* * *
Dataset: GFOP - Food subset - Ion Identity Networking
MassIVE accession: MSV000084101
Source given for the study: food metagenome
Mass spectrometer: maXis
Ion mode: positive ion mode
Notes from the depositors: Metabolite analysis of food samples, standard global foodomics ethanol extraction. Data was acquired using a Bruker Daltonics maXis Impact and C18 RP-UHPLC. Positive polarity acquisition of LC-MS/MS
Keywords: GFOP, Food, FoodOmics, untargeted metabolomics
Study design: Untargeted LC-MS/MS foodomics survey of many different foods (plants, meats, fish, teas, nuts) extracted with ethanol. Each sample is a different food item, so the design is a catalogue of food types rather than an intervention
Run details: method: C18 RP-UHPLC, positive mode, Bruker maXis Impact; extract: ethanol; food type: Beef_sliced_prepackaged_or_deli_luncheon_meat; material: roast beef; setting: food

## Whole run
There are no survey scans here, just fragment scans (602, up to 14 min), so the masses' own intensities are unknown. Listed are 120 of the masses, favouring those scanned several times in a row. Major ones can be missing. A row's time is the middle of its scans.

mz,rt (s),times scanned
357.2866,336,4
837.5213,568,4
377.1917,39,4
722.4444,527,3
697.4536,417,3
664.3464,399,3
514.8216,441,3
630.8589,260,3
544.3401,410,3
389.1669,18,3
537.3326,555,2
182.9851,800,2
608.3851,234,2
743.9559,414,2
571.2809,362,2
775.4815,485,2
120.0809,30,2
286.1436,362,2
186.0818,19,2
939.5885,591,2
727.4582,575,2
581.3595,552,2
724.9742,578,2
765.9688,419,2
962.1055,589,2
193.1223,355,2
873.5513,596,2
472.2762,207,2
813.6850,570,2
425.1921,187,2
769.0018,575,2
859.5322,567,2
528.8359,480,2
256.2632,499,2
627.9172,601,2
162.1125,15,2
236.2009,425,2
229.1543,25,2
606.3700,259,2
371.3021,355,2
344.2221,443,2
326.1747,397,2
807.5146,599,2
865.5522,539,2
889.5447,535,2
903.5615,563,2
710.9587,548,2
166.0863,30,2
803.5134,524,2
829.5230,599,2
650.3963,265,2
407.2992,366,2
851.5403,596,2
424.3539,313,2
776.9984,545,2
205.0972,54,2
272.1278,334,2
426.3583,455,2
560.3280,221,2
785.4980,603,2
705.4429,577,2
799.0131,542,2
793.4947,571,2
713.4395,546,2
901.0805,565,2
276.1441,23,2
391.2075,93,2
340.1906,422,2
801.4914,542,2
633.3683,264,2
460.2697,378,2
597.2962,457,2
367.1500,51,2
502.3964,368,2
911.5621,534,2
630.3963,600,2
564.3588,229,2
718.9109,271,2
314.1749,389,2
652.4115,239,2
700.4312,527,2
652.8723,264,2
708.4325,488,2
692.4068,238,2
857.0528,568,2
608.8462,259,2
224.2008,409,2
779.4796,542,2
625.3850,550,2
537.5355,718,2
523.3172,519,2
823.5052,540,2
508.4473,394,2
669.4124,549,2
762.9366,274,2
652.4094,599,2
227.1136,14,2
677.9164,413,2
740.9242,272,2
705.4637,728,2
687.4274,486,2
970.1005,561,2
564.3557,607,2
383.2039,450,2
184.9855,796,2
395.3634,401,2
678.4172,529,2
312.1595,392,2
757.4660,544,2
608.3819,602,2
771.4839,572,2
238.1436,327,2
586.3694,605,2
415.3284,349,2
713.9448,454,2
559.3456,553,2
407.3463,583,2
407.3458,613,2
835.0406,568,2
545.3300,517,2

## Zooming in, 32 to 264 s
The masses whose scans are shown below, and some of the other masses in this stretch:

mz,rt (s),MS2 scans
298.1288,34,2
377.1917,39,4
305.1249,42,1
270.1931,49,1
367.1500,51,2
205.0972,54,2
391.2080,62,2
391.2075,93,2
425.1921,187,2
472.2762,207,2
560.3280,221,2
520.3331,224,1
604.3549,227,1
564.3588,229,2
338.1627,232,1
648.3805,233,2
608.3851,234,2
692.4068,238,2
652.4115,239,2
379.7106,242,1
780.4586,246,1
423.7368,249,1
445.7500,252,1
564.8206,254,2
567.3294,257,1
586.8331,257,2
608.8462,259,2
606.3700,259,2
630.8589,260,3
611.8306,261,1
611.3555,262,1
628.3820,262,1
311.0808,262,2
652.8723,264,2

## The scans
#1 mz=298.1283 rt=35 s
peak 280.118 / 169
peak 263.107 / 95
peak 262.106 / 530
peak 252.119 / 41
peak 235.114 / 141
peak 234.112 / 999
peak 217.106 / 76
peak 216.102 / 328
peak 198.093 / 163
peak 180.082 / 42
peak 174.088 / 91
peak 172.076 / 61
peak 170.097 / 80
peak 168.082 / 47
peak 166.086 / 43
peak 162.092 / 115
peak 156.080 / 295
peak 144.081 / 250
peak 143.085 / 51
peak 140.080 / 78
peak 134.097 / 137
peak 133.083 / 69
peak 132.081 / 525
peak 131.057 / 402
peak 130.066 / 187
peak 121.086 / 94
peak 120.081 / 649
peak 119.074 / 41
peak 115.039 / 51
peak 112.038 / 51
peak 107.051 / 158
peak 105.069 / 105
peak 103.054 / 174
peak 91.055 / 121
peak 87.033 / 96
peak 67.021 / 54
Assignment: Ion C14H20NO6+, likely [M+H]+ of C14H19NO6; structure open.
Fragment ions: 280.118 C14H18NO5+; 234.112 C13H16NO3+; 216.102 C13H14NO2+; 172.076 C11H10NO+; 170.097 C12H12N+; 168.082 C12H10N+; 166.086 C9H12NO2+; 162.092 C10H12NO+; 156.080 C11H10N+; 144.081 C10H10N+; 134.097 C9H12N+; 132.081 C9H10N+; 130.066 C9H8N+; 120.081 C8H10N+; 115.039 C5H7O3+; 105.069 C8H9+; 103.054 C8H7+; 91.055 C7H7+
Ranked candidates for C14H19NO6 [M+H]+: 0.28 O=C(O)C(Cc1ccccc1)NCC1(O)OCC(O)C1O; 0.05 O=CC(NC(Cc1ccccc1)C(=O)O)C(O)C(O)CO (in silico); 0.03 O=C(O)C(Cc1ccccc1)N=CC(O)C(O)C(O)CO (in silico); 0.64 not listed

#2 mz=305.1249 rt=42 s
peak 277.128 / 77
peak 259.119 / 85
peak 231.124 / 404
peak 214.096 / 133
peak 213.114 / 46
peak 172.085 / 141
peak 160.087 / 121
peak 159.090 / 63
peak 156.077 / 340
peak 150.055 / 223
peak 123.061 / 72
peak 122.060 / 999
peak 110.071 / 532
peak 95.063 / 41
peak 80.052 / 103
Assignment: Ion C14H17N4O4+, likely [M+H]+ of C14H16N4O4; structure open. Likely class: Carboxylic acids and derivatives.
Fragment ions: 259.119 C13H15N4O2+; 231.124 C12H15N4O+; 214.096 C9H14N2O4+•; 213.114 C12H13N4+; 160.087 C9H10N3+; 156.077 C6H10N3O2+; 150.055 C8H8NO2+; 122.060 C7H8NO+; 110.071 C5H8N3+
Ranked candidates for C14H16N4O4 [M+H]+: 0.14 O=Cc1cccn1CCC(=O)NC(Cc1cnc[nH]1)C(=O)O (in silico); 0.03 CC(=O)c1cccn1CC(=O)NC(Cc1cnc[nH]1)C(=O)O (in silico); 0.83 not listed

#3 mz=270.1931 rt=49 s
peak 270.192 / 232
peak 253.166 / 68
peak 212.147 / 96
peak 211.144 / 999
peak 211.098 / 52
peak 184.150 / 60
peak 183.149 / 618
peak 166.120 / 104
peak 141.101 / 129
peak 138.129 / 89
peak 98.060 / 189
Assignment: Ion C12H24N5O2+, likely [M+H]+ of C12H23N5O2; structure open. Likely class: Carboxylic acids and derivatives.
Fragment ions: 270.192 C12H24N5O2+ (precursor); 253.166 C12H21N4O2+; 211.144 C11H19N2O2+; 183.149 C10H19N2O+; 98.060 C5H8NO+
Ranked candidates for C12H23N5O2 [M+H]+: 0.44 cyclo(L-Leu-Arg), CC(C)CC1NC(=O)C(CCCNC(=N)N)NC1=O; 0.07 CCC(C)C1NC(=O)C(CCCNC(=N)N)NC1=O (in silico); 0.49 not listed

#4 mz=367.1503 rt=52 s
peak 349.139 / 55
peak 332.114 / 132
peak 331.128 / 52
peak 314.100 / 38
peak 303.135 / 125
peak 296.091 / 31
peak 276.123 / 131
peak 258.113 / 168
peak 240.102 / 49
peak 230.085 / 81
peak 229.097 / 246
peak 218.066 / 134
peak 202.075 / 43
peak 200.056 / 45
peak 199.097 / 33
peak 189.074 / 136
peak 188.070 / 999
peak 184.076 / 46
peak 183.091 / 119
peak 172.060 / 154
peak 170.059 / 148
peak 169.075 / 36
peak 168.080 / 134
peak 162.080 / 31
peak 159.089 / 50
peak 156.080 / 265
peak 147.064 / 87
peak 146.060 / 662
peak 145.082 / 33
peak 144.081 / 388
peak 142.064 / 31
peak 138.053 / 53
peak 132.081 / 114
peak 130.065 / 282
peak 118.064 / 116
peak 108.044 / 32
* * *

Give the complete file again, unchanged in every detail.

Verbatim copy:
Dataset: GFOP - Food subset - Ion Identity Networking
MassIVE accession: MSV000084101
Source given for the study: food metagenome
Mass spectrometer: maXis
Ion mode: positive ion mode
Notes from the depositors: Metabolite analysis of food samples, standard global foodomics ethanol extraction. Data was acquired using a Bruker Daltonics maXis Impact and C18 RP-UHPLC. Positive polarity acquisition of LC-MS/MS
Keywords: GFOP, Food, FoodOmics, untargeted metabolomics
Study design: Untargeted LC-MS/MS foodomics survey of many different foods (plants, meats, fish, teas, nuts) extracted with ethanol. Each sample is a different food item, so the design is a catalogue of food types rather than an intervention
Run details: method: C18 RP-UHPLC, positive mode, Bruker maXis Impact; extract: ethanol; food type: Beef_sliced_prepackaged_or_deli_luncheon_meat; material: roast beef; setting: food

## Whole run
There are no survey scans here, just fragment scans (602, up to 14 min), so the masses' own intensities are unknown. Listed are 120 of the masses, favouring those scanned several times in a row. Major ones can be missing. A row's time is the middle of its scans.

mz,rt (s),times scanned
357.2866,336,4
837.5213,568,4
377.1917,39,4
722.4444,527,3
697.4536,417,3
664.3464,399,3
514.8216,441,3
630.8589,260,3
544.3401,410,3
389.1669,18,3
537.3326,555,2
182.9851,800,2
608.3851,234,2
743.9559,414,2
571.2809,362,2
775.4815,485,2
120.0809,30,2
286.1436,362,2
186.0818,19,2
939.5885,591,2
727.4582,575,2
581.3595,552,2
724.9742,578,2
765.9688,419,2
962.1055,589,2
193.1223,355,2
873.5513,596,2
472.2762,207,2
813.6850,570,2
425.1921,187,2
769.0018,575,2
859.5322,567,2
528.8359,480,2
256.2632,499,2
627.9172,601,2
162.1125,15,2
236.2009,425,2
229.1543,25,2
606.3700,259,2
371.3021,355,2
344.2221,443,2
326.1747,397,2
807.5146,599,2
865.5522,539,2
889.5447,535,2
903.5615,563,2
710.9587,548,2
166.0863,30,2
803.5134,524,2
829.5230,599,2
650.3963,265,2
407.2992,366,2
851.5403,596,2
424.3539,313,2
776.9984,545,2
205.0972,54,2
272.1278,334,2
426.3583,455,2
560.3280,221,2
785.4980,603,2
705.4429,577,2
799.0131,542,2
793.4947,571,2
713.4395,546,2
901.0805,565,2
276.1441,23,2
391.2075,93,2
340.1906,422,2
801.4914,542,2
633.3683,264,2
460.2697,378,2
597.2962,457,2
367.1500,51,2
502.3964,368,2
911.5621,534,2
630.3963,600,2
564.3588,229,2
718.9109,271,2
314.1749,389,2
652.4115,239,2
700.4312,527,2
652.8723,264,2
708.4325,488,2
692.4068,238,2
857.0528,568,2
608.8462,259,2
224.2008,409,2
779.4796,542,2
625.3850,550,2
537.5355,718,2
523.3172,519,2
823.5052,540,2
508.4473,394,2
669.4124,549,2
762.9366,274,2
652.4094,599,2
227.1136,14,2
677.9164,413,2
740.9242,272,2
705.4637,728,2
687.4274,486,2
970.1005,561,2
564.3557,607,2
383.2039,450,2
184.9855,796,2
395.3634,401,2
678.4172,529,2
312.1595,392,2
757.4660,544,2
608.3819,602,2
771.4839,572,2
238.1436,327,2
586.3694,605,2
415.3284,349,2
713.9448,454,2
559.3456,553,2
407.3463,583,2
407.3458,613,2
835.0406,568,2
545.3300,517,2

## Zooming in, 32 to 264 s
The masses whose scans are shown below, and some of the other masses in this stretch:

mz,rt (s),MS2 scans
298.1288,34,2
377.1917,39,4
305.1249,42,1
270.1931,49,1
367.1500,51,2
205.0972,54,2
391.2080,62,2
391.2075,93,2
425.1921,187,2
472.2762,207,2
560.3280,221,2
520.3331,224,1
604.3549,227,1
564.3588,229,2
338.1627,232,1
648.3805,233,2
608.3851,234,2
692.4068,238,2
652.4115,239,2
379.7106,242,1
780.4586,246,1
423.7368,249,1
445.7500,252,1
564.8206,254,2
567.3294,257,1
586.8331,257,2
608.8462,259,2
606.3700,259,2
630.8589,260,3
611.8306,261,1
611.3555,262,1
628.3820,262,1
311.0808,262,2
652.8723,264,2

## The scans
#1 mz=298.1283 rt=35 s
peak 280.118 / 169
peak 263.107 / 95
peak 262.106 / 530
peak 252.119 / 41
peak 235.114 / 141
peak 234.112 / 999
peak 217.106 / 76
peak 216.102 / 328
peak 198.093 / 163
peak 180.082 / 42
peak 174.088 / 91
peak 172.076 / 61
peak 170.097 / 80
peak 168.082 / 47
peak 166.086 / 43
peak 162.092 / 115
peak 156.080 / 295
peak 144.081 / 250
peak 143.085 / 51
peak 140.080 / 78
peak 134.097 / 137
peak 133.083 / 69
peak 132.081 / 525
peak 131.057 / 402
peak 130.066 / 187
peak 121.086 / 94
peak 120.081 / 649
peak 119.074 / 41
peak 115.039 / 51
peak 112.038 / 51
peak 107.051 / 158
peak 105.069 / 105
peak 103.054 / 174
peak 91.055 / 121
peak 87.033 / 96
peak 67.021 / 54
Assignment: Ion C14H20NO6+, likely [M+H]+ of C14H19NO6; structure open.
Fragment ions: 280.118 C14H18NO5+; 234.112 C13H16NO3+; 216.102 C13H14NO2+; 172.076 C11H10NO+; 170.097 C12H12N+; 168.082 C12H10N+; 166.086 C9H12NO2+; 162.092 C10H12NO+; 156.080 C11H10N+; 144.081 C10H10N+; 134.097 C9H12N+; 132.081 C9H10N+; 130.066 C9H8N+; 120.081 C8H10N+; 115.039 C5H7O3+; 105.069 C8H9+; 103.054 C8H7+; 91.055 C7H7+
Ranked candidates for C14H19NO6 [M+H]+: 0.28 O=C(O)C(Cc1ccccc1)NCC1(O)OCC(O)C1O; 0.05 O=CC(NC(Cc1ccccc1)C(=O)O)C(O)C(O)CO (in silico); 0.03 O=C(O)C(Cc1ccccc1)N=CC(O)C(O)C(O)CO (in silico); 0.64 not listed

#2 mz=305.1249 rt=42 s
peak 277.128 / 77
peak 259.119 / 85
peak 231.124 / 404
peak 214.096 / 133
peak 213.114 / 46
peak 172.085 / 141
peak 160.087 / 121
peak 159.090 / 63
peak 156.077 / 340
peak 150.055 / 223
peak 123.061 / 72
peak 122.060 / 999
peak 110.071 / 532
peak 95.063 / 41
peak 80.052 / 103
Assignment: Ion C14H17N4O4+, likely [M+H]+ of C14H16N4O4; structure open. Likely class: Carboxylic acids and derivatives.
Fragment ions: 259.119 C13H15N4O2+; 231.124 C12H15N4O+; 214.096 C9H14N2O4+•; 213.114 C12H13N4+; 160.087 C9H10N3+; 156.077 C6H10N3O2+; 150.055 C8H8NO2+; 122.060 C7H8NO+; 110.071 C5H8N3+
Ranked candidates for C14H16N4O4 [M+H]+: 0.14 O=Cc1cccn1CCC(=O)NC(Cc1cnc[nH]1)C(=O)O (in silico); 0.03 CC(=O)c1cccn1CC(=O)NC(Cc1cnc[nH]1)C(=O)O (in silico); 0.83 not listed

#3 mz=270.1931 rt=49 s
peak 270.192 / 232
peak 253.166 / 68
peak 212.147 / 96
peak 211.144 / 999
peak 211.098 / 52
peak 184.150 / 60
peak 183.149 / 618
peak 166.120 / 104
peak 141.101 / 129
peak 138.129 / 89
peak 98.060 / 189
Assignment: Ion C12H24N5O2+, likely [M+H]+ of C12H23N5O2; structure open. Likely class: Carboxylic acids and derivatives.
Fragment ions: 270.192 C12H24N5O2+ (precursor); 253.166 C12H21N4O2+; 211.144 C11H19N2O2+; 183.149 C10H19N2O+; 98.060 C5H8NO+
Ranked candidates for C12H23N5O2 [M+H]+: 0.44 cyclo(L-Leu-Arg), CC(C)CC1NC(=O)C(CCCNC(=N)N)NC1=O; 0.07 CCC(C)C1NC(=O)C(CCCNC(=N)N)NC1=O (in silico); 0.49 not listed

#4 mz=367.1503 rt=52 s
peak 349.139 / 55
peak 332.114 / 132
peak 331.128 / 52
peak 314.100 / 38
peak 303.135 / 125
peak 296.091 / 31
peak 276.123 / 131
peak 258.113 / 168
peak 240.102 / 49
peak 230.085 / 81
peak 229.097 / 246
peak 218.066 / 134
peak 202.075 / 43
peak 200.056 / 45
peak 199.097 / 33
peak 189.074 / 136
peak 188.070 / 999
peak 184.076 / 46
peak 183.091 / 119
peak 172.060 / 154
peak 170.059 / 148
peak 169.075 / 36
peak 168.080 / 134
peak 162.080 / 31
peak 159.089 / 50
peak 156.080 / 265
peak 147.064 / 87
peak 146.060 / 662
peak 145.082 / 33
peak 144.081 / 388
peak 142.064 / 31
peak 138.053 / 53
peak 132.081 / 114
peak 130.065 / 282
peak 118.064 / 116
peak 108.044 / 32